McDonald’s CEO Takes Pay Cut, Brand Reduces Capital Costs
McDonald's is pulling back on its remodel plans in an effort to reduce capital expenditures as it deals with the impacts of the COVID-19 pandemic.
“The decisions we make through this unprecedented crisis will define our system for years to come. We are taking a disciplined approach to all decision-making, including reviewing all investments and reducing our spending where possible.”
So said McDonald’s Corp. CEO and President Chris Kempczinski in a note to the McDonald’s system as the company announced several new strategies as part of a COVID-19 business update April 8.
Kempczinski will cut his salary by 50 percent at least through September 30, and other top executives including Kevin Ozan (chief financial officer), Ian Borden (president, international division), Joe Erlinger (president, USA division) and Jerry Krulewitch (EVP, general counsel) volunteered to reduce their salaries by 25 percent.
“These are unprecedented times, and simply put, I felt this was the right thing to do,” said Kempczinski, who was named CEO in November after Steve Easterbrook was fired.
McDonald’s, meanwhile, will reduce the number of Experience of the Future remodels across the U.S. and also cut the number of new restaurant openings in most markets around the world, two moves the company expects will save about $1 billion in capital expenditures. Those remodels, of which there’s been about 10,000 in the U.S., included upgraded drive-thrus, order kiosks, new furniture and other changes to complement the brand’s delivery business.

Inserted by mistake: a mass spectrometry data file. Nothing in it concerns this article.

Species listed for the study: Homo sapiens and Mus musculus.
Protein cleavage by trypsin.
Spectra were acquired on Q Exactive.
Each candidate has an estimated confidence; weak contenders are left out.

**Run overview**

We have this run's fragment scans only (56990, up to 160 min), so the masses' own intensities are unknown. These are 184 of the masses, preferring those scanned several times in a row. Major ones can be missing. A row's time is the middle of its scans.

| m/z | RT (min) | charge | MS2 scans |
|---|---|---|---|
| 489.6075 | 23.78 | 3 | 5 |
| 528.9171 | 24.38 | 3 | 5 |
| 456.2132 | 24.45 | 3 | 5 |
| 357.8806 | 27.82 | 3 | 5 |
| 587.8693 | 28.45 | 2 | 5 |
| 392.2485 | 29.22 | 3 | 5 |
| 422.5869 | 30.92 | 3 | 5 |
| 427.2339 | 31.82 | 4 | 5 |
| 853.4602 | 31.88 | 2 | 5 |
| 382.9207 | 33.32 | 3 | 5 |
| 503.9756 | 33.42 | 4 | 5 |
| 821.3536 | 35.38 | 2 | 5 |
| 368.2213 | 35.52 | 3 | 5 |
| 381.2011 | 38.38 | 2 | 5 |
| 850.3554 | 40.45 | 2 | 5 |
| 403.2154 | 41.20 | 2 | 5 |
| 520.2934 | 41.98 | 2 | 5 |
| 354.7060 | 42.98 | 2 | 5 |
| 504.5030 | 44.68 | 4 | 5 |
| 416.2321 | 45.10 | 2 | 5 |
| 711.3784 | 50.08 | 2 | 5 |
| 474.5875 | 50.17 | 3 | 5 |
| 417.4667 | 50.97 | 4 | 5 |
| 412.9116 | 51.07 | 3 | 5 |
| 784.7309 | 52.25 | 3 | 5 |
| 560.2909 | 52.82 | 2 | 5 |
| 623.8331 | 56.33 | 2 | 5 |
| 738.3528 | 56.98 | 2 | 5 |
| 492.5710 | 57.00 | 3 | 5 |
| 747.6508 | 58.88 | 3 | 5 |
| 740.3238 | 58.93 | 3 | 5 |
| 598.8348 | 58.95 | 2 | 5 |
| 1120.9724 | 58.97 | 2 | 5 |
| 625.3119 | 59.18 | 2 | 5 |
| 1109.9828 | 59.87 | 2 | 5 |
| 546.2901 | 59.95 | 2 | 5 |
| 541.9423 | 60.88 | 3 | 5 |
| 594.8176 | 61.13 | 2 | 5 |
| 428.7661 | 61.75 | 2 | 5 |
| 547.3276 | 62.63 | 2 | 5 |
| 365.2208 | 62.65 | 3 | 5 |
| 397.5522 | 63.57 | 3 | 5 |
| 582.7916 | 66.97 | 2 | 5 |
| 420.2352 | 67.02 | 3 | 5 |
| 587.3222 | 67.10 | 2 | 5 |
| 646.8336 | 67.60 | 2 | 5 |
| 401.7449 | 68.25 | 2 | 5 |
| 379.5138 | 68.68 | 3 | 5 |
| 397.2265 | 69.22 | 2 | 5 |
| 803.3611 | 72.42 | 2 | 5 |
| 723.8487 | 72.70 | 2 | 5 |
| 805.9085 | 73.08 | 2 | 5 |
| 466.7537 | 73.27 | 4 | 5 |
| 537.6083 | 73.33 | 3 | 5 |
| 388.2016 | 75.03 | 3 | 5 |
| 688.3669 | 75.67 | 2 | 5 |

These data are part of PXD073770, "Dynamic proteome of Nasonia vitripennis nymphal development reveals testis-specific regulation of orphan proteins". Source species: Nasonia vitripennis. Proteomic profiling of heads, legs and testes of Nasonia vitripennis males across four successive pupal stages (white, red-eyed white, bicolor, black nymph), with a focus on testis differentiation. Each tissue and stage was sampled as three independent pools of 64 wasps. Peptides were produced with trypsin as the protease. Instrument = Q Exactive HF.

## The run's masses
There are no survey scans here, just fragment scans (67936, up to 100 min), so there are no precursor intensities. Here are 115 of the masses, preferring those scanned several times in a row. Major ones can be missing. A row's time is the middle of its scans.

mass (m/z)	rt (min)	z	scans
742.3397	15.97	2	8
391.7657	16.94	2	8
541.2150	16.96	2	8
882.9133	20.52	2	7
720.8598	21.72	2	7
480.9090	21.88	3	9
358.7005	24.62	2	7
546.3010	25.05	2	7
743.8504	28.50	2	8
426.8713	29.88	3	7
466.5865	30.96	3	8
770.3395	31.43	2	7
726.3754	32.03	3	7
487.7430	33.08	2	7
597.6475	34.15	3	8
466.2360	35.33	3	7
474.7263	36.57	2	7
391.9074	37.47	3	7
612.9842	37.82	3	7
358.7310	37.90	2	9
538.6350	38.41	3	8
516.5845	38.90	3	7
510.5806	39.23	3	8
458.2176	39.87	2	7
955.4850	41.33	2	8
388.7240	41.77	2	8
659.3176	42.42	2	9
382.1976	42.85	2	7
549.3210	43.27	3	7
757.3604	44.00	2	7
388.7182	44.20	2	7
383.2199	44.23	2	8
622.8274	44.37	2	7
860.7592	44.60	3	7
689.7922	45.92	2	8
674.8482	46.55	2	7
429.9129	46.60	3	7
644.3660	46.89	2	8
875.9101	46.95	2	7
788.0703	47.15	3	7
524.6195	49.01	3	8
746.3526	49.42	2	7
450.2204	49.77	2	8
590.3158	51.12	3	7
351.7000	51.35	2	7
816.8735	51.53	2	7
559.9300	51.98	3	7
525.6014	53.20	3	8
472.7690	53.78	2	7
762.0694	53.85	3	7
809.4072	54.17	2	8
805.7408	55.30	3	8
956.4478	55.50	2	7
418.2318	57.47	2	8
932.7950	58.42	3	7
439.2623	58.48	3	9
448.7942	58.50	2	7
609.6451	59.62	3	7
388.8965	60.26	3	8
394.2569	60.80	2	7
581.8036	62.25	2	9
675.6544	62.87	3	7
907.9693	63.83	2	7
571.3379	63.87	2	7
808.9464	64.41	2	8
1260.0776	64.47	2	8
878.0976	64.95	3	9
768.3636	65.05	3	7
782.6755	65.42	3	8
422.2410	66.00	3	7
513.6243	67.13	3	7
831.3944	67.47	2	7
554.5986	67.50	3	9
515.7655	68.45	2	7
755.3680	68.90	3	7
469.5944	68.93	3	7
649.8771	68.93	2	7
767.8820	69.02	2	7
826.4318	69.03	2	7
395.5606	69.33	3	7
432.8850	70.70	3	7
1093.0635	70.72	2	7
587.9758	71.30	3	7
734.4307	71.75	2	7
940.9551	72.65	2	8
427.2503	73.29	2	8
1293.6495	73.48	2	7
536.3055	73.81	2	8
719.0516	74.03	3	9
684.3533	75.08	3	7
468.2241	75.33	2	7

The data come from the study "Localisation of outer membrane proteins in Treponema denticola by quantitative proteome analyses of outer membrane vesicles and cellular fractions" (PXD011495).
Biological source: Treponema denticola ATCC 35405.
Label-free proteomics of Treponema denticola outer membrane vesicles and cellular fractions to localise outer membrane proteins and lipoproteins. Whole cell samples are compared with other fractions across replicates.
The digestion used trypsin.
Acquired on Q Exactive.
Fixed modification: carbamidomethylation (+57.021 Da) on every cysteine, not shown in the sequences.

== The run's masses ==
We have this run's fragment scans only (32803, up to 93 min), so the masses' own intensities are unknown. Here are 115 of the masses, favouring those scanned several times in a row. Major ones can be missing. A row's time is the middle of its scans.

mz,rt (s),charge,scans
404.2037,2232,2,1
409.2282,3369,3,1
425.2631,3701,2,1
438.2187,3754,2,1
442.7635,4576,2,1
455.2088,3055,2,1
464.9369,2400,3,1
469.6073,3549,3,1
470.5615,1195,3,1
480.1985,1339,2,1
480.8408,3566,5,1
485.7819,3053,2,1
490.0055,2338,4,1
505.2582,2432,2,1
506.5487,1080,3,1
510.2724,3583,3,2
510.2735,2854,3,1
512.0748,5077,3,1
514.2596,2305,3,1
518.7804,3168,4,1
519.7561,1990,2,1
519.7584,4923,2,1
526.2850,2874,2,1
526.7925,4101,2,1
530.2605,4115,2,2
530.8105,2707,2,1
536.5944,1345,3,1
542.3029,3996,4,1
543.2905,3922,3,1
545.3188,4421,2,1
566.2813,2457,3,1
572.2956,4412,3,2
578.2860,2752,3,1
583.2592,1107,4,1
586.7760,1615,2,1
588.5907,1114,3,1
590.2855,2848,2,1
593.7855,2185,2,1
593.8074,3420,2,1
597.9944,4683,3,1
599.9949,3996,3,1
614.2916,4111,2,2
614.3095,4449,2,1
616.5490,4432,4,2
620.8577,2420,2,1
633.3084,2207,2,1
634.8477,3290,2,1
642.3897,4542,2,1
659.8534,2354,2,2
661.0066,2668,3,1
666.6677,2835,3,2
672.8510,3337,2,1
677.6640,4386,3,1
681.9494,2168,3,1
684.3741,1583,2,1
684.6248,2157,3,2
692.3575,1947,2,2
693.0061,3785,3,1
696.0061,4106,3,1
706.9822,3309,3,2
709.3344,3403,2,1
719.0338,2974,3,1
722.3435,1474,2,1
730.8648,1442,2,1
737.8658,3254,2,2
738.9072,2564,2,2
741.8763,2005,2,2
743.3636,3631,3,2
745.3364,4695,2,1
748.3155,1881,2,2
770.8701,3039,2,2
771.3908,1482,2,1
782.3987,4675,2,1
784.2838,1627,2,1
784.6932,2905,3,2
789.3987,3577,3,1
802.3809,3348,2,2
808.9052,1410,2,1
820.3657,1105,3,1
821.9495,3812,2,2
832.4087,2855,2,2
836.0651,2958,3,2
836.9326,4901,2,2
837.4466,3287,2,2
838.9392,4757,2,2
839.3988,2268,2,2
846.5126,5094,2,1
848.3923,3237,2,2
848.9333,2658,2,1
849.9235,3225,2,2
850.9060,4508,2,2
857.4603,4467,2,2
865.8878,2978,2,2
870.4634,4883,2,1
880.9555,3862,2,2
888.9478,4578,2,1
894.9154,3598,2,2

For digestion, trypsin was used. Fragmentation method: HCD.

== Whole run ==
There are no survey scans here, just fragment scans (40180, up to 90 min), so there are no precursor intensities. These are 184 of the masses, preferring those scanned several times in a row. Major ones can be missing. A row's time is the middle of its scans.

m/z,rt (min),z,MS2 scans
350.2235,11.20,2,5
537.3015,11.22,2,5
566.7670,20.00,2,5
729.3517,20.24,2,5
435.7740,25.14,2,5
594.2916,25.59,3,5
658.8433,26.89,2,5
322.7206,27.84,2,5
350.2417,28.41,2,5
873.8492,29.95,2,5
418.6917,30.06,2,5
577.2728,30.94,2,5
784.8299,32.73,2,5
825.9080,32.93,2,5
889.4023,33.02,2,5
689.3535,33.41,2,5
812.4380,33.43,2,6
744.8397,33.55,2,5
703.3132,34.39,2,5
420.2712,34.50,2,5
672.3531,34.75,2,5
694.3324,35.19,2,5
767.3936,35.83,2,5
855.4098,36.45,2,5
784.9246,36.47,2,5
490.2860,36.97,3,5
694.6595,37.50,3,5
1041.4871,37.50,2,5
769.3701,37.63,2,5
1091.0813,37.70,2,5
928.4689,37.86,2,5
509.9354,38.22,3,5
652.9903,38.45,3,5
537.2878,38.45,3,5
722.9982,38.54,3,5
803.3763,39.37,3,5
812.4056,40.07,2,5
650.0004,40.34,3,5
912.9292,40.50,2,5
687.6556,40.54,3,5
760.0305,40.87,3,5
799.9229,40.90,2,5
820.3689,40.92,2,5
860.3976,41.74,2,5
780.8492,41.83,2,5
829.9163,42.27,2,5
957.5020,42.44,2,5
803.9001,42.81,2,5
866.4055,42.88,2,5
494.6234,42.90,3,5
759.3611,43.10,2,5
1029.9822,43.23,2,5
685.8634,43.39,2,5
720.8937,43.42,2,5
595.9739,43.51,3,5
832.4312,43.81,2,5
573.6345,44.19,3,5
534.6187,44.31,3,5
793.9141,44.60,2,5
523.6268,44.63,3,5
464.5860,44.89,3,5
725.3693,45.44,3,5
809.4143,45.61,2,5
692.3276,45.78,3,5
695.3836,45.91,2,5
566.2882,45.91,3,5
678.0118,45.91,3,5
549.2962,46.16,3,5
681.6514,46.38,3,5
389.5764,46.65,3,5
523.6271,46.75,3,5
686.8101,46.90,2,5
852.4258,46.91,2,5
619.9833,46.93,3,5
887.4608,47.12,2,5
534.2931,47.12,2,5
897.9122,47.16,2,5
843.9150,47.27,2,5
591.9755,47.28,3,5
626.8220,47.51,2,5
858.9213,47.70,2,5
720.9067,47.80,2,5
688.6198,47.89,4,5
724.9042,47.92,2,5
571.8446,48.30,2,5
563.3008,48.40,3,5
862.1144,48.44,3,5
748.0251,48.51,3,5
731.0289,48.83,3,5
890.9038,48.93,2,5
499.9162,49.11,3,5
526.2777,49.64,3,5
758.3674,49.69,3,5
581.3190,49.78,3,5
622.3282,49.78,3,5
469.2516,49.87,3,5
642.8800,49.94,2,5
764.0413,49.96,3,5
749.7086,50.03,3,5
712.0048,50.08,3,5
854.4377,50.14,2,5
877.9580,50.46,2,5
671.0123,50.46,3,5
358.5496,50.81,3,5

Same-store sales dropped 13.4 percent for McDonald’s in the U.S. in March, while global same-store sales declined 22.2 percent. Across the industry, restaurant customer transactions dropped by 42 percent in the week ending March 29 compared to same week year ago, according to NPD’s Crest Performance Alerts, a weekly view of chain-specific transactions and share trends for 70 quick-service, fast-casual, midscale, and casual dining chains.
Nearly all—99 percent—of McDonald’s restaurants in the U.S. remain open, but internationally that number falls to 45 percent as several markets, such as France, Italy, Spain and the United Kingdom, have fully closed all restaurants.
“We entered 2020 in a strong position, but of course the world has since changed,” said Kempczinski, pictured at right. “While our January and February global comparable sales were strong, changes in consumer behavior and the various restrictions in place by governments around the world have led to a significant decline in sales.”
The company secured $6.5 billion of new financing and suspended its share repurchase program to help preserve “financial flexibility.”
McDonald’s is No. 1 on the Franchise Times Top 200+, which ranks the largest U.S.-based franchises by systemwide sales. McDonald’s global sales topped $96 billion in 2018.